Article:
Catholic parishes around New York are powering their churches, schools, and other diocesan facilities with non-fossil fuel energy. A new, three-year energy contract is bringing 100% green power to the twelve-county Diocese of Rochester, which is home to 350,000 Catholics. The new contract with New Wave Energy of Buffalo, NY, is not only answering Pope Francis’ call to reduce greenhouse gas emissions, but also bringing the parishes a significant reduction in energy costs compared to the previous energy contract. To read more on this success story, click here.
Canfei Nesharim is a Torah-based environmental movement that aims to educate and empower Jewish individuals and communities to take an active role in protecting the environment. They value education that leads to action, appreciation for creation, and cultivating leadership. By focusing on these values, they hope to internalize Jewish and sustainable values and turn that into an environmentally-sensitive way of life. To read more about Canfei Nesharim, click here.
The Disciples of Christ general assembly has voted to commit their denomination to achieve zero net impact on the climate. They plan on being carbon neutral by 2030 and carbon positive by 2035. Rev. Dr. Sharon Watkins, General Minister and President, who supported the resolution stated, “today, we are called to bring our leadership to the moral challenge of climate change. Damage to our climate puts the health of our children and elderly at risk, hurts the poorest among us the most, and diminishes God’s creation. This resolution amplifies our efforts to empower our congregations and over 450,000 members to increase climate literacy, support climate solutions and policies, and take active measures to restore creation.” To read the entire article, click here.
The First English Lutheran church in Columbus created a Green Team to measure their energy use and carbon footprint. They took those numbers and applied to become a Columbus Green Spot and was soon after awarded the certification. Soon after, they replaced their gas furnace with a highly efficient one and became the first congregation in Ohio to earn the Energy Star Certification. To read more about the First English Lutheran church in Columbus, click here.
First Presbyterian Church of Athens was recognized for its energy-efficiency efforts in the EPA’s 2013 Energy Star National Building Competition. They reduced their energy usage by 20% and prevented an estimated 9.2 metric tons of greenhouse gas emissions. To read more about their work, click here.
Caritas International has 160 members who are working in almost every country of the world. Inspired by Catholic faith, Caritas is a helping hand of the Church – reaching out to the poor, vulnerable and excluded to build a world based on justice and love. They work to transform lives and call for a better world for the most vulnerable of the world’s people who are the most affected by climate change and natural disasters. To read more about Caritas, click here.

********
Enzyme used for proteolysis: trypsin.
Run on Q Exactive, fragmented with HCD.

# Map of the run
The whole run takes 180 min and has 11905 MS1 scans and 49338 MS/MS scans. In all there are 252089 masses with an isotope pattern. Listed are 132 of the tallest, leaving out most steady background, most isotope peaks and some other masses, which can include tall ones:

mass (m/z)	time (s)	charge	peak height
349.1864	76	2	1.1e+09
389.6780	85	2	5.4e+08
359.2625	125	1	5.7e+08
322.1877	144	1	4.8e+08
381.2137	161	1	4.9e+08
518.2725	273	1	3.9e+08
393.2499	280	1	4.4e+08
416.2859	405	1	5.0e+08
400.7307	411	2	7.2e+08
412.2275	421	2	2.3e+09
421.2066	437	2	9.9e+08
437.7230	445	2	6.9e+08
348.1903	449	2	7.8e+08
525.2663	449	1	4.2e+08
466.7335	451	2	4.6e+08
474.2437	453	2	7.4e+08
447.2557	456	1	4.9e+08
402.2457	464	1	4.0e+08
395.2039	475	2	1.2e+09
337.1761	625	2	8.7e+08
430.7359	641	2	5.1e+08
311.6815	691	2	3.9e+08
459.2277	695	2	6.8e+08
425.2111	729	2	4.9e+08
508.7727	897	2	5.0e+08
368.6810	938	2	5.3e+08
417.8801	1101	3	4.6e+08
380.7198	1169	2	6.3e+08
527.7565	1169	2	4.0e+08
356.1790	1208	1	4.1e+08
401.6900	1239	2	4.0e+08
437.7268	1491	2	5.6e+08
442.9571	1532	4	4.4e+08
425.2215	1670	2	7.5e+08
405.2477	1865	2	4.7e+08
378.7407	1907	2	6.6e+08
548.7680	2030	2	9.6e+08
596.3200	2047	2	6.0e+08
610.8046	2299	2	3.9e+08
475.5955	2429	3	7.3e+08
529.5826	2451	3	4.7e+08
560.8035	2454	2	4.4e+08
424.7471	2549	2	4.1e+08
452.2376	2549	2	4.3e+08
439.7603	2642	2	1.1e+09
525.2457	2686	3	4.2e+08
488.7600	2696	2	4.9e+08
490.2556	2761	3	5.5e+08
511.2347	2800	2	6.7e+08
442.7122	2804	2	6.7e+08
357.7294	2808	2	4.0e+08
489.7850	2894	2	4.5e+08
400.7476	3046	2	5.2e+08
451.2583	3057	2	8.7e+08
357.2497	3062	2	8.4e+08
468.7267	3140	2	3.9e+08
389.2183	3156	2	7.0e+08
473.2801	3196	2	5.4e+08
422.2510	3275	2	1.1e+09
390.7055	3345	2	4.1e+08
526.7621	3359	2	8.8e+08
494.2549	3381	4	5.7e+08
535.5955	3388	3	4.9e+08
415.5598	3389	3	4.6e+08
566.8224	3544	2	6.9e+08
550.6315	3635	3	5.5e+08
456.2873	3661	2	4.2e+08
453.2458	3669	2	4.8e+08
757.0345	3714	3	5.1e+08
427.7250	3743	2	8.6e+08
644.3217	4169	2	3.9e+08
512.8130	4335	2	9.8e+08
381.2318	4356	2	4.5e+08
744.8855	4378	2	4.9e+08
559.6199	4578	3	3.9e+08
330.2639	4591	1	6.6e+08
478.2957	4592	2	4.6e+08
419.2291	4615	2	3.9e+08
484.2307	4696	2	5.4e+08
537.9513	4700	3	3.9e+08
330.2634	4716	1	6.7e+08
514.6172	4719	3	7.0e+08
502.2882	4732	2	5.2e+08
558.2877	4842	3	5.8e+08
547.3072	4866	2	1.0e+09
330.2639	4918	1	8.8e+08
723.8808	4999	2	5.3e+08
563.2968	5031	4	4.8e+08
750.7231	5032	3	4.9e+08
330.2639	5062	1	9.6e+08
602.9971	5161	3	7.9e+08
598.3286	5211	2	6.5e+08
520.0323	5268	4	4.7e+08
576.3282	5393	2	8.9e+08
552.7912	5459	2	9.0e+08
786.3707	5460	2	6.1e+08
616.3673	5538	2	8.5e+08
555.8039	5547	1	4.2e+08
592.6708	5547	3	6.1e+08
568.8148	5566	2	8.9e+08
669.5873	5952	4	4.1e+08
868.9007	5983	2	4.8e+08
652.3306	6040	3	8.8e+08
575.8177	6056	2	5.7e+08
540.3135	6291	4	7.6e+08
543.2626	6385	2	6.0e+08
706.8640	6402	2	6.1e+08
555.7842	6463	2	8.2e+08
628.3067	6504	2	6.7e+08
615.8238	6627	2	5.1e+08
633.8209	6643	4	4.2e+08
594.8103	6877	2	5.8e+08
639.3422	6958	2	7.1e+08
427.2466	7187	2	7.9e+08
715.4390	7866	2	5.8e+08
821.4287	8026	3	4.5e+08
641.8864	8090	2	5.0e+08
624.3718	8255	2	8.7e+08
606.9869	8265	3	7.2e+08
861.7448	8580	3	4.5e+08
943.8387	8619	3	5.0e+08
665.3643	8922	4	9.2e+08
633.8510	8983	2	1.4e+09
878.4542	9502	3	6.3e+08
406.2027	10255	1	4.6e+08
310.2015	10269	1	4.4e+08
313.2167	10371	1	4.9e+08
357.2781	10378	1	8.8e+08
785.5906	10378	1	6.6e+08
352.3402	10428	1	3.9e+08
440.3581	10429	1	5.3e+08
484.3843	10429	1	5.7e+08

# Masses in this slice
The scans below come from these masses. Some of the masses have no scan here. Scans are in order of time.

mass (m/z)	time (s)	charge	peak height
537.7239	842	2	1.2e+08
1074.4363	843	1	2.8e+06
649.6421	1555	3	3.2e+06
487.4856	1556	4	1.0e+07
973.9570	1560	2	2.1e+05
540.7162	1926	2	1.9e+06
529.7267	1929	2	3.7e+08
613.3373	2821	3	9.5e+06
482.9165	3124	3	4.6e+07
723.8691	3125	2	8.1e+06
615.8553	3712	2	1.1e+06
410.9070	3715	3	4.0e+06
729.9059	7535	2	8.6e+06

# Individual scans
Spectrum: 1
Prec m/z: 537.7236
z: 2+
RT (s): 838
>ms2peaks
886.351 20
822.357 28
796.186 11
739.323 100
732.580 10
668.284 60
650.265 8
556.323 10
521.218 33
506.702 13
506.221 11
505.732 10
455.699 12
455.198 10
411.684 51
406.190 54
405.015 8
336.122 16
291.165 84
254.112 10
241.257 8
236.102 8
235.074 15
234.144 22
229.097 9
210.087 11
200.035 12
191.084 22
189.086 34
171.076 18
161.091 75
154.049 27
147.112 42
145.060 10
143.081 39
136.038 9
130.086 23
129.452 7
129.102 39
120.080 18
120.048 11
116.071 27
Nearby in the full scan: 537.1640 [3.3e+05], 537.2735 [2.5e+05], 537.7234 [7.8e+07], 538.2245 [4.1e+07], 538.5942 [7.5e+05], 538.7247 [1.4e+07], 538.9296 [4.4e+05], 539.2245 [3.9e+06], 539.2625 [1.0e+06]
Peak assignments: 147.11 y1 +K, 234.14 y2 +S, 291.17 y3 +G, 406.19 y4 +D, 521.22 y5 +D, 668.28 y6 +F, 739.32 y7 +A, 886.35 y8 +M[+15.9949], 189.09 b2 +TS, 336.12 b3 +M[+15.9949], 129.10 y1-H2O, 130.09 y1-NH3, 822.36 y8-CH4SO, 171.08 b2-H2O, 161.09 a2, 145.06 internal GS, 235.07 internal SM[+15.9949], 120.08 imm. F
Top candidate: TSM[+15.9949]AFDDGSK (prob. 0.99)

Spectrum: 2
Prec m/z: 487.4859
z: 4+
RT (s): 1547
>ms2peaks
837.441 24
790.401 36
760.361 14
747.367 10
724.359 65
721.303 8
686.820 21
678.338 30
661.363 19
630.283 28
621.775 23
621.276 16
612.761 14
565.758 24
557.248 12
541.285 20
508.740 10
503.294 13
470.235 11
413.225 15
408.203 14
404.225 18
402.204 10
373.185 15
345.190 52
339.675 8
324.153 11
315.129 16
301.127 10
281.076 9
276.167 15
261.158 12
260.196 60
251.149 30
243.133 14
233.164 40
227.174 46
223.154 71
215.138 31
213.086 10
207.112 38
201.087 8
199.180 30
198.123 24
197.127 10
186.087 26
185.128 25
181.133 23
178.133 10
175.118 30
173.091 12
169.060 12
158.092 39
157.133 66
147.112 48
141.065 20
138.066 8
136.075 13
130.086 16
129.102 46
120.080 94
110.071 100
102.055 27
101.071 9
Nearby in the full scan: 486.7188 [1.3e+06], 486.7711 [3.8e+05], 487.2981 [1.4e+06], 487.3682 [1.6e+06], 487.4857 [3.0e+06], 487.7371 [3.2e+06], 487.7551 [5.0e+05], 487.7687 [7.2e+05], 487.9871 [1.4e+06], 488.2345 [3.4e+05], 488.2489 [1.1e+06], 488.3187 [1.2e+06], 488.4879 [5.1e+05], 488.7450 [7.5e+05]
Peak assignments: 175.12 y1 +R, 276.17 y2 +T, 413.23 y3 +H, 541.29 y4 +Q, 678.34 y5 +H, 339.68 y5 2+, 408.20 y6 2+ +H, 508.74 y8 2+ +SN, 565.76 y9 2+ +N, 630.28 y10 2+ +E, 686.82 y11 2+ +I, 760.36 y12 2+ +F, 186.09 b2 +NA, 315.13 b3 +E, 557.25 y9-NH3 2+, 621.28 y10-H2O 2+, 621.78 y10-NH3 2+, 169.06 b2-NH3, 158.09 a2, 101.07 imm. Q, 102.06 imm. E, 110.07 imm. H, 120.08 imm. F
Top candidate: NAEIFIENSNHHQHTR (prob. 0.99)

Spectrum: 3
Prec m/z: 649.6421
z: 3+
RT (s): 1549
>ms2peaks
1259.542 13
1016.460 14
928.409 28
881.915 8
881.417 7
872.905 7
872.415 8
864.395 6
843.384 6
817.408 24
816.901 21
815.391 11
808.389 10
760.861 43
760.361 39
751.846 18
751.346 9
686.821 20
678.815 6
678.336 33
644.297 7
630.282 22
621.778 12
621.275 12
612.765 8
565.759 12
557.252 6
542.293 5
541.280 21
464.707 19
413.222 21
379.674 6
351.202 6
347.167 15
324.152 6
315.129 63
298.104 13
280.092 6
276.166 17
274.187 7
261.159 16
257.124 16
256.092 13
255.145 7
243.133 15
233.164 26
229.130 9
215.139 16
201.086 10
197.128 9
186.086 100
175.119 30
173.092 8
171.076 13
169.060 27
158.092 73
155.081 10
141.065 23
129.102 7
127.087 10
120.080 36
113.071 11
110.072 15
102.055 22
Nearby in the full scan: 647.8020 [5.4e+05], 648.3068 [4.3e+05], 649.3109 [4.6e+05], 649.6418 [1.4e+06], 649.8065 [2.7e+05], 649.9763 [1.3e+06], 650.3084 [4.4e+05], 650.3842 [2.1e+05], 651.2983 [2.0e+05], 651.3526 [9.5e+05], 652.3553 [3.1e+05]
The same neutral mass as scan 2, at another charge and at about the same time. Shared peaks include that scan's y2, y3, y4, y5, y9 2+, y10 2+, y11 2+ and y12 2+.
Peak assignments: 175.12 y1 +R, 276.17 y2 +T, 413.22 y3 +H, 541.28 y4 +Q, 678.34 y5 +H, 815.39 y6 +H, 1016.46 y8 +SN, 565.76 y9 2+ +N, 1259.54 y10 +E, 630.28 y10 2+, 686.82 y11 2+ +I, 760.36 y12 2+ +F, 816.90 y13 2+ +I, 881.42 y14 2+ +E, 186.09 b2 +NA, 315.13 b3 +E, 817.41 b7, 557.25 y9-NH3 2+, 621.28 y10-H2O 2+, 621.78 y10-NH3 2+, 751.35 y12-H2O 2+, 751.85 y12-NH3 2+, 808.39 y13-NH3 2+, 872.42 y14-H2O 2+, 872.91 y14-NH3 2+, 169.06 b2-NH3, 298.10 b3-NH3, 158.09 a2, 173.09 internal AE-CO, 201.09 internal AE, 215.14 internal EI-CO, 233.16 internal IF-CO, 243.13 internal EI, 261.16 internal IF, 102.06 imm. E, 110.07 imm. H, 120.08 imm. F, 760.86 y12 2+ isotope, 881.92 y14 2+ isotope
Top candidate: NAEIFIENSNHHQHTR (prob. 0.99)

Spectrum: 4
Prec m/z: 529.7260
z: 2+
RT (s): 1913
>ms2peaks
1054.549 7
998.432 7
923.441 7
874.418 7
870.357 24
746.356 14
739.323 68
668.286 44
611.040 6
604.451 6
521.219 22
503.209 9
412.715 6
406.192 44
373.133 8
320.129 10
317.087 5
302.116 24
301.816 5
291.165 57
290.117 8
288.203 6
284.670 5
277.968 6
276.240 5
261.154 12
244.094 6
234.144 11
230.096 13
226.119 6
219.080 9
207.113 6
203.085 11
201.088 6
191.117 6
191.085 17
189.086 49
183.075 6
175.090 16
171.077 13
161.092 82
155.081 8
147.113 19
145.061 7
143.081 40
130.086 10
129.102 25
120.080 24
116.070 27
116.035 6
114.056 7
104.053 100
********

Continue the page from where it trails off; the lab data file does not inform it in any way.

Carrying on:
The Power to be Campaign is a petition to the World Bank from the Catholic Agency for Overseas Development. They believe that every child has the power to achieve great things, but this can become difficult when one in six families still live without electricity. CAFOD is calling on the World Bank to ensure renewable energy access for the world’s poorest people. To read how you can help and how to sign the petition, click here.
Budgets and Creation Care: A Guide for Reducing Energy Consumption is a guide to help churches reduce their impact on creation by lowering energy consumption. The guide includes ideas for reducing facility and operating expenses as well as tips for implementing the ideas in church. To read the guide, click here.
Hope Christian Reformed Church in Oak Forest, Illinois, has become the first church in the Christian Reformed Church to earn the Energy Star certification from the U.S EPA. Churches earn the certification by following guidelines in reaching an acceptable limit of greenhouse gases that they emit. Hope Christian obtained their certification as a result of their reduction in electricity, gas, and water. To read more about their efforts, click here.
Catholic institutions are turning away from fossil fuels and investing in renewable energy. On October 4, 2017, a group of 40 Catholic institutions from 11 countries committed to divest from fossil fuels making it the largest joint Catholic announcement to date. Approximately 60 Catholic institutions to date have announced plans to partially or fully divest from the fossil fuel industry. This has taken an estimated $5 trillion away from oil, coal, and gas companies. To read the entire article and see all that committed, click here.